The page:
I read somewhere that when two people look at the world one may see hate and division and darkness while the other sees beauty, love, and light. The interesting thing is that regardless of who does the looking, it’s the same world. We get to choose how we look at it. No one else chooses for us. But our choices make all the difference in how we walk through this time. The truth is that we still have much more than we have lost. We can choose to bring our best selves to the hard, messy work of finding our way forward though this new landscape, together. We have each other and we have grace. And that is more than enough.
Let us be the people who decide to be different from the crowd. Let us be the movers and shakers–the leaders–who show the rest of Arkansas how it’s done. Let us reject the narrative that it has to be either/or. Let us be weird and different from the whole world if that’s what it takes to also be wonderful. We can find the courage in our hearts to lock arms and stand together on the middle ground. Some might say I’m naive, but I know we can do it. Let this be the place where reconciliation begins!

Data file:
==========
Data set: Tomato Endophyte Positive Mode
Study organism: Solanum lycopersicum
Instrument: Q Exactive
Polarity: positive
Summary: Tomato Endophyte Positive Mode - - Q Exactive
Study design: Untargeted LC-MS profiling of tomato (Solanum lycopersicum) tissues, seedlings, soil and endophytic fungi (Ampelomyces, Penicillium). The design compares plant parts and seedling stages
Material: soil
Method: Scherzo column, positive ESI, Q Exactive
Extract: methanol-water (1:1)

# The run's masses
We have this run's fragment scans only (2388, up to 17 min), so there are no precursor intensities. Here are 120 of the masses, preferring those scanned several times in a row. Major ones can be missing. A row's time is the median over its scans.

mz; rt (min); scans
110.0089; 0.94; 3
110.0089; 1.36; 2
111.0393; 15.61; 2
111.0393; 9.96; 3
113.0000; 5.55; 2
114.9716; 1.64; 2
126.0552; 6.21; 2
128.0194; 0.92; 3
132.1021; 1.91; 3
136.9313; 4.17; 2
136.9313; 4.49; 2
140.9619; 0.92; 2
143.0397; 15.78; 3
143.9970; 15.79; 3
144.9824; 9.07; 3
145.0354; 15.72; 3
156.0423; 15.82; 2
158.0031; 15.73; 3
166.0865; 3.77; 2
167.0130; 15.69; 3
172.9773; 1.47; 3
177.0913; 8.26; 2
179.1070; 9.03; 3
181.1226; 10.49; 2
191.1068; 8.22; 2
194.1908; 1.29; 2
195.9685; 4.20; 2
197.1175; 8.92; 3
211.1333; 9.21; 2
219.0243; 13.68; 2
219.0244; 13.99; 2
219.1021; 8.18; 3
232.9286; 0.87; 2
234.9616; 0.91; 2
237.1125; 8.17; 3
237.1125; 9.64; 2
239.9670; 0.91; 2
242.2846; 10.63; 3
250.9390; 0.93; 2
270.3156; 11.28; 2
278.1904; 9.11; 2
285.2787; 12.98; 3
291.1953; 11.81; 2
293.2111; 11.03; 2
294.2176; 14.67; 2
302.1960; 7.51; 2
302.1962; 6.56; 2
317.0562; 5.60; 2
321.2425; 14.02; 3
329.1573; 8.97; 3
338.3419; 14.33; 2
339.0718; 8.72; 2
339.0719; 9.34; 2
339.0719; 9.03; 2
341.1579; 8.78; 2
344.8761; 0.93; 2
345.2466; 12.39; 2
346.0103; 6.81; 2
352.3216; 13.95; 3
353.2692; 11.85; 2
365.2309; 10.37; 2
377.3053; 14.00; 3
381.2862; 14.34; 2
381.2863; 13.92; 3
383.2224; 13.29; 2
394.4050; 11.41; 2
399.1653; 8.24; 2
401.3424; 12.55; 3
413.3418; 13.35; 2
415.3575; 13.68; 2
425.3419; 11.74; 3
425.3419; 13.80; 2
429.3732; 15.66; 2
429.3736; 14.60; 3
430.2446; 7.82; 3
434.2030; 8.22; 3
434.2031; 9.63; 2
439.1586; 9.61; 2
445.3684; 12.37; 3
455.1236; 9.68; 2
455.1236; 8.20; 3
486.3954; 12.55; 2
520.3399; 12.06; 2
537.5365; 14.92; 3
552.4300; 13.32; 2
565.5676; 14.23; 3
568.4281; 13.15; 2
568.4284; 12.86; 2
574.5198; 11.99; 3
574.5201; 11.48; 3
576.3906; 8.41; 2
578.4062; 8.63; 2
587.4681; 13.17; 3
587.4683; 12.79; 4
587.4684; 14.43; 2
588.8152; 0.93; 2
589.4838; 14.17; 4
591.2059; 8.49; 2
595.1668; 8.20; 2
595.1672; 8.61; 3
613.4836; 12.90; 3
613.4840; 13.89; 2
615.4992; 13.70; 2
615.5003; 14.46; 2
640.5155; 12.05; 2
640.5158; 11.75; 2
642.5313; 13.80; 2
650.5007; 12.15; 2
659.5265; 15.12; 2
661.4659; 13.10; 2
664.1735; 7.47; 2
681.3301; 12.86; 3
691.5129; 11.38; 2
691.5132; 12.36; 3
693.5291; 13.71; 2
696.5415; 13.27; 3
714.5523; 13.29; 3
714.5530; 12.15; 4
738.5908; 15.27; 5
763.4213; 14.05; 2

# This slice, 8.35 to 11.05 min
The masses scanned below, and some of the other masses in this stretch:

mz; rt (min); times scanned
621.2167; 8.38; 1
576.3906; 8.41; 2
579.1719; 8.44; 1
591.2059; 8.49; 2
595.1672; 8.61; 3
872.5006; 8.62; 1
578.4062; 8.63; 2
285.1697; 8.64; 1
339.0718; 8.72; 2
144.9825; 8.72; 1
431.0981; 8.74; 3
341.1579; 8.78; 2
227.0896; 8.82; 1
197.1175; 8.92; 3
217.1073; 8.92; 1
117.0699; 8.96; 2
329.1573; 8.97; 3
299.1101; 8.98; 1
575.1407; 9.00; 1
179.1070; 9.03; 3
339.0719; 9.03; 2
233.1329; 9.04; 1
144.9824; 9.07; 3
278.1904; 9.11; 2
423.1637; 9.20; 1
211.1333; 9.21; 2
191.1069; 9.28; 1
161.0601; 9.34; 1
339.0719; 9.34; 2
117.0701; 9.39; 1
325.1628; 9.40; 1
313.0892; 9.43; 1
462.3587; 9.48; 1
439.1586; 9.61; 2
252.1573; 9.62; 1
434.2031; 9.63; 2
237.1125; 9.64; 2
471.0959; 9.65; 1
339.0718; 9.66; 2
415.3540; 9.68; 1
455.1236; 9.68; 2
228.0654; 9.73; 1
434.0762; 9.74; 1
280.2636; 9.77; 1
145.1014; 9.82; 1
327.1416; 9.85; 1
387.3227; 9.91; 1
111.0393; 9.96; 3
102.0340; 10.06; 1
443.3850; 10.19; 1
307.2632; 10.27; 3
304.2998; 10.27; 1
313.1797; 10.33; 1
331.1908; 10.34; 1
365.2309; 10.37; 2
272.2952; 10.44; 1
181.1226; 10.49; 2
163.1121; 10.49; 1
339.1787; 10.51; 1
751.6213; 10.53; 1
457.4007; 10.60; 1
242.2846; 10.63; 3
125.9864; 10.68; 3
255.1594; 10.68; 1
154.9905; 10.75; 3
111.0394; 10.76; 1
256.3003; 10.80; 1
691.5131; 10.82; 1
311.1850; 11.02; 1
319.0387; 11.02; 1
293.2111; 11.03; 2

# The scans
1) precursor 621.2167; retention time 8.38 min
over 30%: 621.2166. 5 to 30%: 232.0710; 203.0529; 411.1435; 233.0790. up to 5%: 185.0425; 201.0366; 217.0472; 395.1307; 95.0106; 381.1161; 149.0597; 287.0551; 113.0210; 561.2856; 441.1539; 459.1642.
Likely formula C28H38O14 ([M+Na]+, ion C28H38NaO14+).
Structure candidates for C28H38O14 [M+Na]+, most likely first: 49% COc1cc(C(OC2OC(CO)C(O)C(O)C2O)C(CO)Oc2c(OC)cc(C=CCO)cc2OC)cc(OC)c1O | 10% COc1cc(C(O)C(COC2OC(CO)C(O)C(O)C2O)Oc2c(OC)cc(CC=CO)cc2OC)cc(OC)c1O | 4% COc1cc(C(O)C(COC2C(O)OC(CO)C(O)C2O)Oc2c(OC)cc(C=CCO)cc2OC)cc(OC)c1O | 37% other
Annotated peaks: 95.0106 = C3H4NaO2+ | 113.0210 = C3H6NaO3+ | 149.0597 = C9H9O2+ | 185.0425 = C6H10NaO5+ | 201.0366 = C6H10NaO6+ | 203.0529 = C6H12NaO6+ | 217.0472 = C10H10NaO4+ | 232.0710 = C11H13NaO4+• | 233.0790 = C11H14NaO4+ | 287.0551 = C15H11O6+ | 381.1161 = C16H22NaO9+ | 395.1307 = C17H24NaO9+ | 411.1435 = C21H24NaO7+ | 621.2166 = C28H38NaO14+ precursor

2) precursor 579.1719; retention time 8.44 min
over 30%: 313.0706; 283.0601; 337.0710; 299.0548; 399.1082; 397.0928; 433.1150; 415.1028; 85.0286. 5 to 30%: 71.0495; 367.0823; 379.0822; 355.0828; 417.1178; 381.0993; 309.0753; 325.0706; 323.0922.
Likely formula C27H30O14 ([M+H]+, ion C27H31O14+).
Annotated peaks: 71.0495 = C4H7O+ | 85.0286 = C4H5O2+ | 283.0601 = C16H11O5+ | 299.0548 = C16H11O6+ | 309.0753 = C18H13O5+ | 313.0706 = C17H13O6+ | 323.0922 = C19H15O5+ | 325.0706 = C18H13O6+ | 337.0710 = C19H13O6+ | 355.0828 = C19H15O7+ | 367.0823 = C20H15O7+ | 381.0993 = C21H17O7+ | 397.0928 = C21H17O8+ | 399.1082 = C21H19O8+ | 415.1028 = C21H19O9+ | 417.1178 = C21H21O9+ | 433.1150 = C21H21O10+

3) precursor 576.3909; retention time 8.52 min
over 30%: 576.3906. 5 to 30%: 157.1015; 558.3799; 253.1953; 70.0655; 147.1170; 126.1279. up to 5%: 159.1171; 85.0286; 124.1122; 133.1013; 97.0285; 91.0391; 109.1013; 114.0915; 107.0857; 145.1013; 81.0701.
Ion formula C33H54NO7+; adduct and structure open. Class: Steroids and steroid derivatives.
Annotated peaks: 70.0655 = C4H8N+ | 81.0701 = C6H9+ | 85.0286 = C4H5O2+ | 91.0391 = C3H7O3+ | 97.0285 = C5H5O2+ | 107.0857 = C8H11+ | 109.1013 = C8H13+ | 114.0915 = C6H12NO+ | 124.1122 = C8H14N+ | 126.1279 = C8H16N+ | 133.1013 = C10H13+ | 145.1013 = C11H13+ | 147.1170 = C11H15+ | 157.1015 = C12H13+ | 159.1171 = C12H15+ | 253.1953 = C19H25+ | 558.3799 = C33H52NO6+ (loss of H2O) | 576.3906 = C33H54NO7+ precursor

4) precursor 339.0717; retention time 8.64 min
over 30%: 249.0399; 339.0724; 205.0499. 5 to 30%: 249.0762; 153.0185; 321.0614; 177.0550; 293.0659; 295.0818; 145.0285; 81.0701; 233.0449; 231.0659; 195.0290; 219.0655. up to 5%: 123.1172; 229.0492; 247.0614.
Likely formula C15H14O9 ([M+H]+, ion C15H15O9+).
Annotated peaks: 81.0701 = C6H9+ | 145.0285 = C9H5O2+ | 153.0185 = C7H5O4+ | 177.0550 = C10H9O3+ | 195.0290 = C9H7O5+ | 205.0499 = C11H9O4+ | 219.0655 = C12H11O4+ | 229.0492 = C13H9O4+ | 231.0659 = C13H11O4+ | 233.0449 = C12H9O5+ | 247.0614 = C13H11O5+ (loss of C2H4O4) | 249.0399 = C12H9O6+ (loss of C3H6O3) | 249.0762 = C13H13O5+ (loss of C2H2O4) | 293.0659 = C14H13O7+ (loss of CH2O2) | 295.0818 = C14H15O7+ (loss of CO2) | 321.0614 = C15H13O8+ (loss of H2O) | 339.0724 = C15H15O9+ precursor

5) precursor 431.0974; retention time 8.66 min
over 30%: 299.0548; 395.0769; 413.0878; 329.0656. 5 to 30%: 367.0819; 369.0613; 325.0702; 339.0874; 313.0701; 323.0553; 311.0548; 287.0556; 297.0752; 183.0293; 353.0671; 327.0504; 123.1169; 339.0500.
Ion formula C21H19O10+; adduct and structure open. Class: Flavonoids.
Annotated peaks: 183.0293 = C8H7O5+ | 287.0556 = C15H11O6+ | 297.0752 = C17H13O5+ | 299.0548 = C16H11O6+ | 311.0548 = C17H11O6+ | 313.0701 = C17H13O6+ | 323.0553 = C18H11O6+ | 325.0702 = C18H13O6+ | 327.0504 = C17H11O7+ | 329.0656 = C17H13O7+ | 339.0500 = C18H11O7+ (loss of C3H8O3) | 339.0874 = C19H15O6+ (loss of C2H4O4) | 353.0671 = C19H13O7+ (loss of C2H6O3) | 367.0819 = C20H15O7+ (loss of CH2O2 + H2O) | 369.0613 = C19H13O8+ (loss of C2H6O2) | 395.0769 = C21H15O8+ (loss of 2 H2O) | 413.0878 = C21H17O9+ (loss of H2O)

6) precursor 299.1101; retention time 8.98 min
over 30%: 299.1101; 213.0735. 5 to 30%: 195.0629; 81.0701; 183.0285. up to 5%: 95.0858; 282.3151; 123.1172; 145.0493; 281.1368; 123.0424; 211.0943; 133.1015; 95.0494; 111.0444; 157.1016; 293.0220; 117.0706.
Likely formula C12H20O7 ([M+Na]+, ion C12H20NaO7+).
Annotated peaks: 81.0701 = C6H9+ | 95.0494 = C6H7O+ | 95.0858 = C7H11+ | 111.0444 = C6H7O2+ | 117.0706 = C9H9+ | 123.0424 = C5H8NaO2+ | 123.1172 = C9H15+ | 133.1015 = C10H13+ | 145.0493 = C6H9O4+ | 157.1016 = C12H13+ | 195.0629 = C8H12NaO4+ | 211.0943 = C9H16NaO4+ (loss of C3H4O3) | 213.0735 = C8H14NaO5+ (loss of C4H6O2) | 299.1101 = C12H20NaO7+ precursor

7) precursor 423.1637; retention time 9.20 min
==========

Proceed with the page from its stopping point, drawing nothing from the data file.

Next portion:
This is a theme that’s been growing in my mind. Like those bulbs buried all winter in the dark, the other day it finally sprouted. I’d been watching people hoard, criticize, ignore, demand, and blame leaders, especially politicians. Fear and anxiety can spread across the world faster than a virus. I struggled daily trying to figure out my role, to come up with a spiritual vaccine I might offer. What could protect us from losing our better selves in the face of this crisis?
I’ve been looking for the essence of Easter. Cleaning out the closet, if you will, and ditching all of the stuff that may be nice, interesting, or appealing to someone else, but for me not really useful. I don’t want to argue about theology. I don’t even want to try to understand everything. I just want Easter in a nutshell, Easter distilled, Easter in its simplest form.
“I’d like a plate of forgiveness with a side of mercy.”